Despite the poor economy, pizza franchises are booming, according to a recent report released by Franchisedirect.com. It studied 20 top pizza franchises and found that although independent pizzerias still dominate the pizza market with 51.66 percent of sales and ownership of 58 percent of pizzaerias, franchises are on the rise.
According to the report, the U.S. has about 65,000 pizza joints, which make about $36 billion each year. About 42 percent of the market is made up of the top 50 chains.
It comes as no surprise that the top four chains are Pizza Hut with 13,000 stores, Domino's with 9,000 units, Papa John's with 3,600 locations and Little Caesars with 2,500 units. Each of the big four are expanding, but lots of other pizza franchises are also growing. Take, for example, Naked Pizza, which now has 21 stores with plans to have 30 or 40 open by the end of the year and at least 100 by the end of 2012.
Its dedication to healthy cuisine may be one of the reasons for its success. According to a National Restaurant Association (NRA) survey, two-thirds of the restaurant operators polled said guests are ordering healthier items and paying more attention to the nutritional content of their food than just a couple years ago. The fact that many pizza franchises, such as Naked Pizza, are using natural ingredients or, like California Pizza Kitchen, are providing gluten-free items, has helped their bottom lines.
According to the report, other factors contributing to the pizza franchise boom are the increased usage of mobile and online ordering and social networking.
Additionally, consumers have become more budget-conscious over the past several years, leading some diners to trade upscale restaurants for less expensive options, including pizza establishments.
Social and Techy issues
The "socialness" of pizza also continues to make it a popular franchise model, said Tim McCallum, owner and general manager of a Vapiano location in Dallas.
"Pizza is a family meal in today's rushed society," he said. "We are centered on an experience. Hamburgers and subs will struggle to create what a pizza does for family or friends."
Successful pizza franchises don't only have the personal aspect of "being social" down, they are also pros with social media. This saavyness has also contributed to the industry's growth, according to Franchicedirect.
Domino's Pizza practically reinvented itself thanks to its 2009 social media campaign that apologized for its cardboard-tasting pizza and promised to do better.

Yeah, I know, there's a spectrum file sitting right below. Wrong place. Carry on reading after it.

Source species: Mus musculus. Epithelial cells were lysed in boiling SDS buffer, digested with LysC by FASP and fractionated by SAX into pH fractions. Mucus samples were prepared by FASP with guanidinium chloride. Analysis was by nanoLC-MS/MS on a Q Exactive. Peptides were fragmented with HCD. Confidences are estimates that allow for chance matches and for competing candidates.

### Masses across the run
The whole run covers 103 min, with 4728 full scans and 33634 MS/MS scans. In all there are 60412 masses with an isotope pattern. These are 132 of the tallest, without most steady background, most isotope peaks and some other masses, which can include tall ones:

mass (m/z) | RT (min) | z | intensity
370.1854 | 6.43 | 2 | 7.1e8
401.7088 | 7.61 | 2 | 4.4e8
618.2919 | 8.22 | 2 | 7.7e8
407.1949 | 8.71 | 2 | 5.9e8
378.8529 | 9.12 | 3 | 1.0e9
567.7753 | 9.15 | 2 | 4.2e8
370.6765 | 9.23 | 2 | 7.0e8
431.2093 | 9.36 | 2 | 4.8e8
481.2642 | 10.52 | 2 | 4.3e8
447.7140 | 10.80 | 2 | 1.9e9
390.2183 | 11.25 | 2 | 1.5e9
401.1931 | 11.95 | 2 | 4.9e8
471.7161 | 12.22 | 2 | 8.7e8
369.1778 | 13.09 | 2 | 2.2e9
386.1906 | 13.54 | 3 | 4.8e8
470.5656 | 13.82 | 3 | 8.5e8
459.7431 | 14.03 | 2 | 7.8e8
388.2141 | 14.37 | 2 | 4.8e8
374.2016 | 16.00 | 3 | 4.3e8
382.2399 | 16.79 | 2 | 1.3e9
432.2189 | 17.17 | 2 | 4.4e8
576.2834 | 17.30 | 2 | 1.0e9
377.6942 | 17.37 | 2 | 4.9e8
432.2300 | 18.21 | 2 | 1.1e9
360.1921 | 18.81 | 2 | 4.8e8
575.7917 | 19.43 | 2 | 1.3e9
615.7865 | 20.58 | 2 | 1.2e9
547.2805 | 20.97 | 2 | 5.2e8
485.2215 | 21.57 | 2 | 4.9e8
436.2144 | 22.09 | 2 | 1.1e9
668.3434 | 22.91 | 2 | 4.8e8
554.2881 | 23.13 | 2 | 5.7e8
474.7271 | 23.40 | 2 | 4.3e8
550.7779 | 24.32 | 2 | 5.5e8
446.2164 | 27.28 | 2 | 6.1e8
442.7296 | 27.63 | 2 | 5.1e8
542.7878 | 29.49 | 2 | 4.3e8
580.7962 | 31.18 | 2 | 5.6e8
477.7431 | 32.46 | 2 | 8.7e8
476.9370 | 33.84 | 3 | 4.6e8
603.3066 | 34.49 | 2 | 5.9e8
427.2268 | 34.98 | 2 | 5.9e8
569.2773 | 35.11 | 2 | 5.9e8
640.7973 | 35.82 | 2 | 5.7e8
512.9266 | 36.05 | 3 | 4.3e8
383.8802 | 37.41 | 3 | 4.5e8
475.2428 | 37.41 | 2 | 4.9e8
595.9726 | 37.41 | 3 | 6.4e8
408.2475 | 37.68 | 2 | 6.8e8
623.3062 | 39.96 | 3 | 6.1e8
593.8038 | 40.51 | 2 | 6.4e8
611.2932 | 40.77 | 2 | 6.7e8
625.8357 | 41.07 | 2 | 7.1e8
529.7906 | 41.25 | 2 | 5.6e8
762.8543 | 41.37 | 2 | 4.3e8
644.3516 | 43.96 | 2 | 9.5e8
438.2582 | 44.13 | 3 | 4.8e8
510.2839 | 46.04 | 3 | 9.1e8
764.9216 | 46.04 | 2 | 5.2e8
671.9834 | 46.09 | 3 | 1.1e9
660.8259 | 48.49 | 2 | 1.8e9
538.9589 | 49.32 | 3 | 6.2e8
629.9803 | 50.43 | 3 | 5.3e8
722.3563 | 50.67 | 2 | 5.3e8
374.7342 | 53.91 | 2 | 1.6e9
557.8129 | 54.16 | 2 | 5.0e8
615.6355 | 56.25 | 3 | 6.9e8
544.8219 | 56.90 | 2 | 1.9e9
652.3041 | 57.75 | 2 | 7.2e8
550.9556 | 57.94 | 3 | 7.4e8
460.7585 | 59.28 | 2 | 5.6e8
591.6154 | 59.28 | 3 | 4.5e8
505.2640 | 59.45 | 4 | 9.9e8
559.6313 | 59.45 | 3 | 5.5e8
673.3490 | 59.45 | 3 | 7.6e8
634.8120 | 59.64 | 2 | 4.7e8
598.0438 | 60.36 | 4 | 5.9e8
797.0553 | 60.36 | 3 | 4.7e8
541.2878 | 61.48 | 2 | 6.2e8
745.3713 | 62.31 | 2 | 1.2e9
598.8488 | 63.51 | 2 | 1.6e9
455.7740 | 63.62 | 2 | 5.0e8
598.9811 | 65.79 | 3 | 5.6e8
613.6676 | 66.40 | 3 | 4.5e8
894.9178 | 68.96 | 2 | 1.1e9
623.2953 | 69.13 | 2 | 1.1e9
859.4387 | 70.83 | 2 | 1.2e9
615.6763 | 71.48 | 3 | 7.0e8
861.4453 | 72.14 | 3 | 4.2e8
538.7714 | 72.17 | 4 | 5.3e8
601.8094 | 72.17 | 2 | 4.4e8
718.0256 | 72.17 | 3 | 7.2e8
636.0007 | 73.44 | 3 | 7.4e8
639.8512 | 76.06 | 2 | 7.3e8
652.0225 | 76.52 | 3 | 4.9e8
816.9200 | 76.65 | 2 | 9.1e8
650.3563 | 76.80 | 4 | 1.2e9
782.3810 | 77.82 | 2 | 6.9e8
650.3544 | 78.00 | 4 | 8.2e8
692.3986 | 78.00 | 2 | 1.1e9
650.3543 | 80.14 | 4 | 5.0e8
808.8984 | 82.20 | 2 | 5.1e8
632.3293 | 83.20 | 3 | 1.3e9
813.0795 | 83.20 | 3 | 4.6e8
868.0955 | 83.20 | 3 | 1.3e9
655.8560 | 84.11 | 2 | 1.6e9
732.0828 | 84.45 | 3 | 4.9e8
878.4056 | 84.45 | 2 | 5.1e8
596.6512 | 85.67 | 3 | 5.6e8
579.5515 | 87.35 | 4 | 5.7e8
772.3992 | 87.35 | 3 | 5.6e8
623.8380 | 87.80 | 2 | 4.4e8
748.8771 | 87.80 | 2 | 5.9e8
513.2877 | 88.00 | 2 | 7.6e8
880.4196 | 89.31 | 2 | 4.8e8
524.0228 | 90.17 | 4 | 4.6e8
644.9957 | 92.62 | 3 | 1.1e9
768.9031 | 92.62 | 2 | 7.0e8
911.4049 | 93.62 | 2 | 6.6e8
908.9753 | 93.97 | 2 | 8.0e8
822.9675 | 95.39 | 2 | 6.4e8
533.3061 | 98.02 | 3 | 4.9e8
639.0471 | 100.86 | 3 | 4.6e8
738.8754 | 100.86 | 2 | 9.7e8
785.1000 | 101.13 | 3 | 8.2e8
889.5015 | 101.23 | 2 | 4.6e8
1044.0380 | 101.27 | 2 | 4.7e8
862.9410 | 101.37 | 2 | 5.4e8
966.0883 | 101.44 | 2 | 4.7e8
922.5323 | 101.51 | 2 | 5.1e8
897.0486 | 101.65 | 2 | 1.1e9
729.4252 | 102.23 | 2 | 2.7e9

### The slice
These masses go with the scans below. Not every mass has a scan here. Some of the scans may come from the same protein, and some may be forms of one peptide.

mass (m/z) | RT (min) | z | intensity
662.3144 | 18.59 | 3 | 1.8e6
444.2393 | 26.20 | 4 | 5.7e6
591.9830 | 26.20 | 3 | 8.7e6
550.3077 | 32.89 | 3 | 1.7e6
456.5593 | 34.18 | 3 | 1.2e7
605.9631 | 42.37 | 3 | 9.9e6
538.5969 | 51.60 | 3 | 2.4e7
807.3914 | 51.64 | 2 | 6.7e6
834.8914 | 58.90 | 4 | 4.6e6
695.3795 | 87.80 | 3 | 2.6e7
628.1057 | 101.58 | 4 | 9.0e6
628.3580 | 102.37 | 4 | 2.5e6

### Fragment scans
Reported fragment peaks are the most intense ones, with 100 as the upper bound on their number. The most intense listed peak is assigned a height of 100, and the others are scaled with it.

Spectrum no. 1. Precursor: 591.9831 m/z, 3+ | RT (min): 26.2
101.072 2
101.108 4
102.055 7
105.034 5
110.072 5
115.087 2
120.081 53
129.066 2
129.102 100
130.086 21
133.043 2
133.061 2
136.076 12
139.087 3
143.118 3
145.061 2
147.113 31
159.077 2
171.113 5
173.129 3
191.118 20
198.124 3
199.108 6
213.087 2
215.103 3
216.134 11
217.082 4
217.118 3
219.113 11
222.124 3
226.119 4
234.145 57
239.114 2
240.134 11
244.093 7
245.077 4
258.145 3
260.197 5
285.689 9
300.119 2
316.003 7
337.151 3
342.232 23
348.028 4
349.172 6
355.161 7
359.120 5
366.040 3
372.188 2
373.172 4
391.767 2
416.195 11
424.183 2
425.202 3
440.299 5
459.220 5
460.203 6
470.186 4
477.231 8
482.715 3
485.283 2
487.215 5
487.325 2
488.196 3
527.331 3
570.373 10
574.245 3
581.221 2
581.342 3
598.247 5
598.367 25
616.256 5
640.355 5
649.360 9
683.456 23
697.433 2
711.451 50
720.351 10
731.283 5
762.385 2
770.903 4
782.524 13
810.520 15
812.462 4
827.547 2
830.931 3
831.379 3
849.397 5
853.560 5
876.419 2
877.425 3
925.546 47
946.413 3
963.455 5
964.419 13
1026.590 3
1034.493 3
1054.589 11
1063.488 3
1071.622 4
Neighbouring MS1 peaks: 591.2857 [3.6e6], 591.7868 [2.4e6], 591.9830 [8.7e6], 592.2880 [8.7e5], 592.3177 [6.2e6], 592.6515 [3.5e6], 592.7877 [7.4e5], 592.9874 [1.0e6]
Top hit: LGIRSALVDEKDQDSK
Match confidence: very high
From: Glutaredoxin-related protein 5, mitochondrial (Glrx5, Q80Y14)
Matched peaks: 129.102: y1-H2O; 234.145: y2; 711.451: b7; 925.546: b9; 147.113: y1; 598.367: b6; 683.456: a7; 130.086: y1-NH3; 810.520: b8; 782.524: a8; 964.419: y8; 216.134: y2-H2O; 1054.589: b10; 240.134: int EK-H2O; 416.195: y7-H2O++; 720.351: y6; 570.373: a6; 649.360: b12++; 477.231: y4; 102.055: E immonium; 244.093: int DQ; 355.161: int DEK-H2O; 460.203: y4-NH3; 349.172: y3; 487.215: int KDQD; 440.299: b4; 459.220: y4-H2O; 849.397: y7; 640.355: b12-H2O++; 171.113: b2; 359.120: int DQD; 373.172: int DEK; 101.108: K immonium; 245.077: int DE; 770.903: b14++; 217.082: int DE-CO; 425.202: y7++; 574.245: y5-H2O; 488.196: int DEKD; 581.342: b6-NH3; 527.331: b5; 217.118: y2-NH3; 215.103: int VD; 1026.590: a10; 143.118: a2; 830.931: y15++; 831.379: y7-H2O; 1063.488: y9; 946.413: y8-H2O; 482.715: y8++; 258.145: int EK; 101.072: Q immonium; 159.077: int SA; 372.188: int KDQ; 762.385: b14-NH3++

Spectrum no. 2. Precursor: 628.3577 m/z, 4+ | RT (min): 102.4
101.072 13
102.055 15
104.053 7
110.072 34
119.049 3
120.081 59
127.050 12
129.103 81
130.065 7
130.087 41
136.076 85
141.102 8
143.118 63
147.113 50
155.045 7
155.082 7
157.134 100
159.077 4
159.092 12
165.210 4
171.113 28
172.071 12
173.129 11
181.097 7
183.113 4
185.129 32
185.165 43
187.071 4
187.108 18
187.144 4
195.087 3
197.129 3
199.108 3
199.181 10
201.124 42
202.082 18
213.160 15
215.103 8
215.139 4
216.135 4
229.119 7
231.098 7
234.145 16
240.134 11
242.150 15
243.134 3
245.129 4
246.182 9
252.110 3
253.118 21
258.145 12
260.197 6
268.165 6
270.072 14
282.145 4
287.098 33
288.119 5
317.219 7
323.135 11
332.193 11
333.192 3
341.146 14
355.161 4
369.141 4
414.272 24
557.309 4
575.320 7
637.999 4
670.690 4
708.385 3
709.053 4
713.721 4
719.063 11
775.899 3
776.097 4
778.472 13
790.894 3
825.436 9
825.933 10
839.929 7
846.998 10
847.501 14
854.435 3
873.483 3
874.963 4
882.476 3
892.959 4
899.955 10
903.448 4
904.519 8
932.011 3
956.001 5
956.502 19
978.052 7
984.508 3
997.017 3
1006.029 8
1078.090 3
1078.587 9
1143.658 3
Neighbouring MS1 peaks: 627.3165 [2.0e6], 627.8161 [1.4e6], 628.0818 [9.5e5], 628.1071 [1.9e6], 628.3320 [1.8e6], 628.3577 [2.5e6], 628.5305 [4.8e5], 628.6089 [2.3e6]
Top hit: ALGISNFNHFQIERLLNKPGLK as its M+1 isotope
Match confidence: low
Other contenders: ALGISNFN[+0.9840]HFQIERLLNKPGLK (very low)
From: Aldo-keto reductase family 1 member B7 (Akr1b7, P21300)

"By utilizing websites such as Facebook and Twitter, pizza franchises are able to more effectively market to and broaden their customer base through special promotions along with the back-and-forth interaction social media was designed for," the report stated.
Pizzerias were also some of the first restaurants to embrace online and mobile ordering. According to the report, smartphones made up 54 percent of mobile phone sales in the first quarter of 2011, which didn't go unnoticed by the pizza industry.
Pizza Hut created the industry's first mobile app (for the iPhone) in 2009 and launched an update a few months ago along with an app for Android and the Apple iPad. Domino's generated more than $1 million in sales from its mobile app the first week it launched. Smaller pizza chains are following suit.
The bottom line
If your pizza franchise is struggling, maybe you should step back and take a look at your business model. What can you learn from the franchises that are growing? Does your menu have something for the healthy eater? Do you use Facebook and Twitter to connect with your clients? Are you on board with the newest technologies? If not, why not make a change; what do you have to lose?
Cherryh Butler has been a reporter and editor for nearly 15 years, writing on a variety of topics, ranging from the restaurant industry to business and health and fitness news. Before joining Networld Media Group as managing editor of Food/Retail Publications, she was content specialist at Barkley ad agency in Kansas City and has served as editor for several publications. She's also written for several daily newspapers, magazines and websites, including Forbes, The Kansas City Star and American Fitness magazine.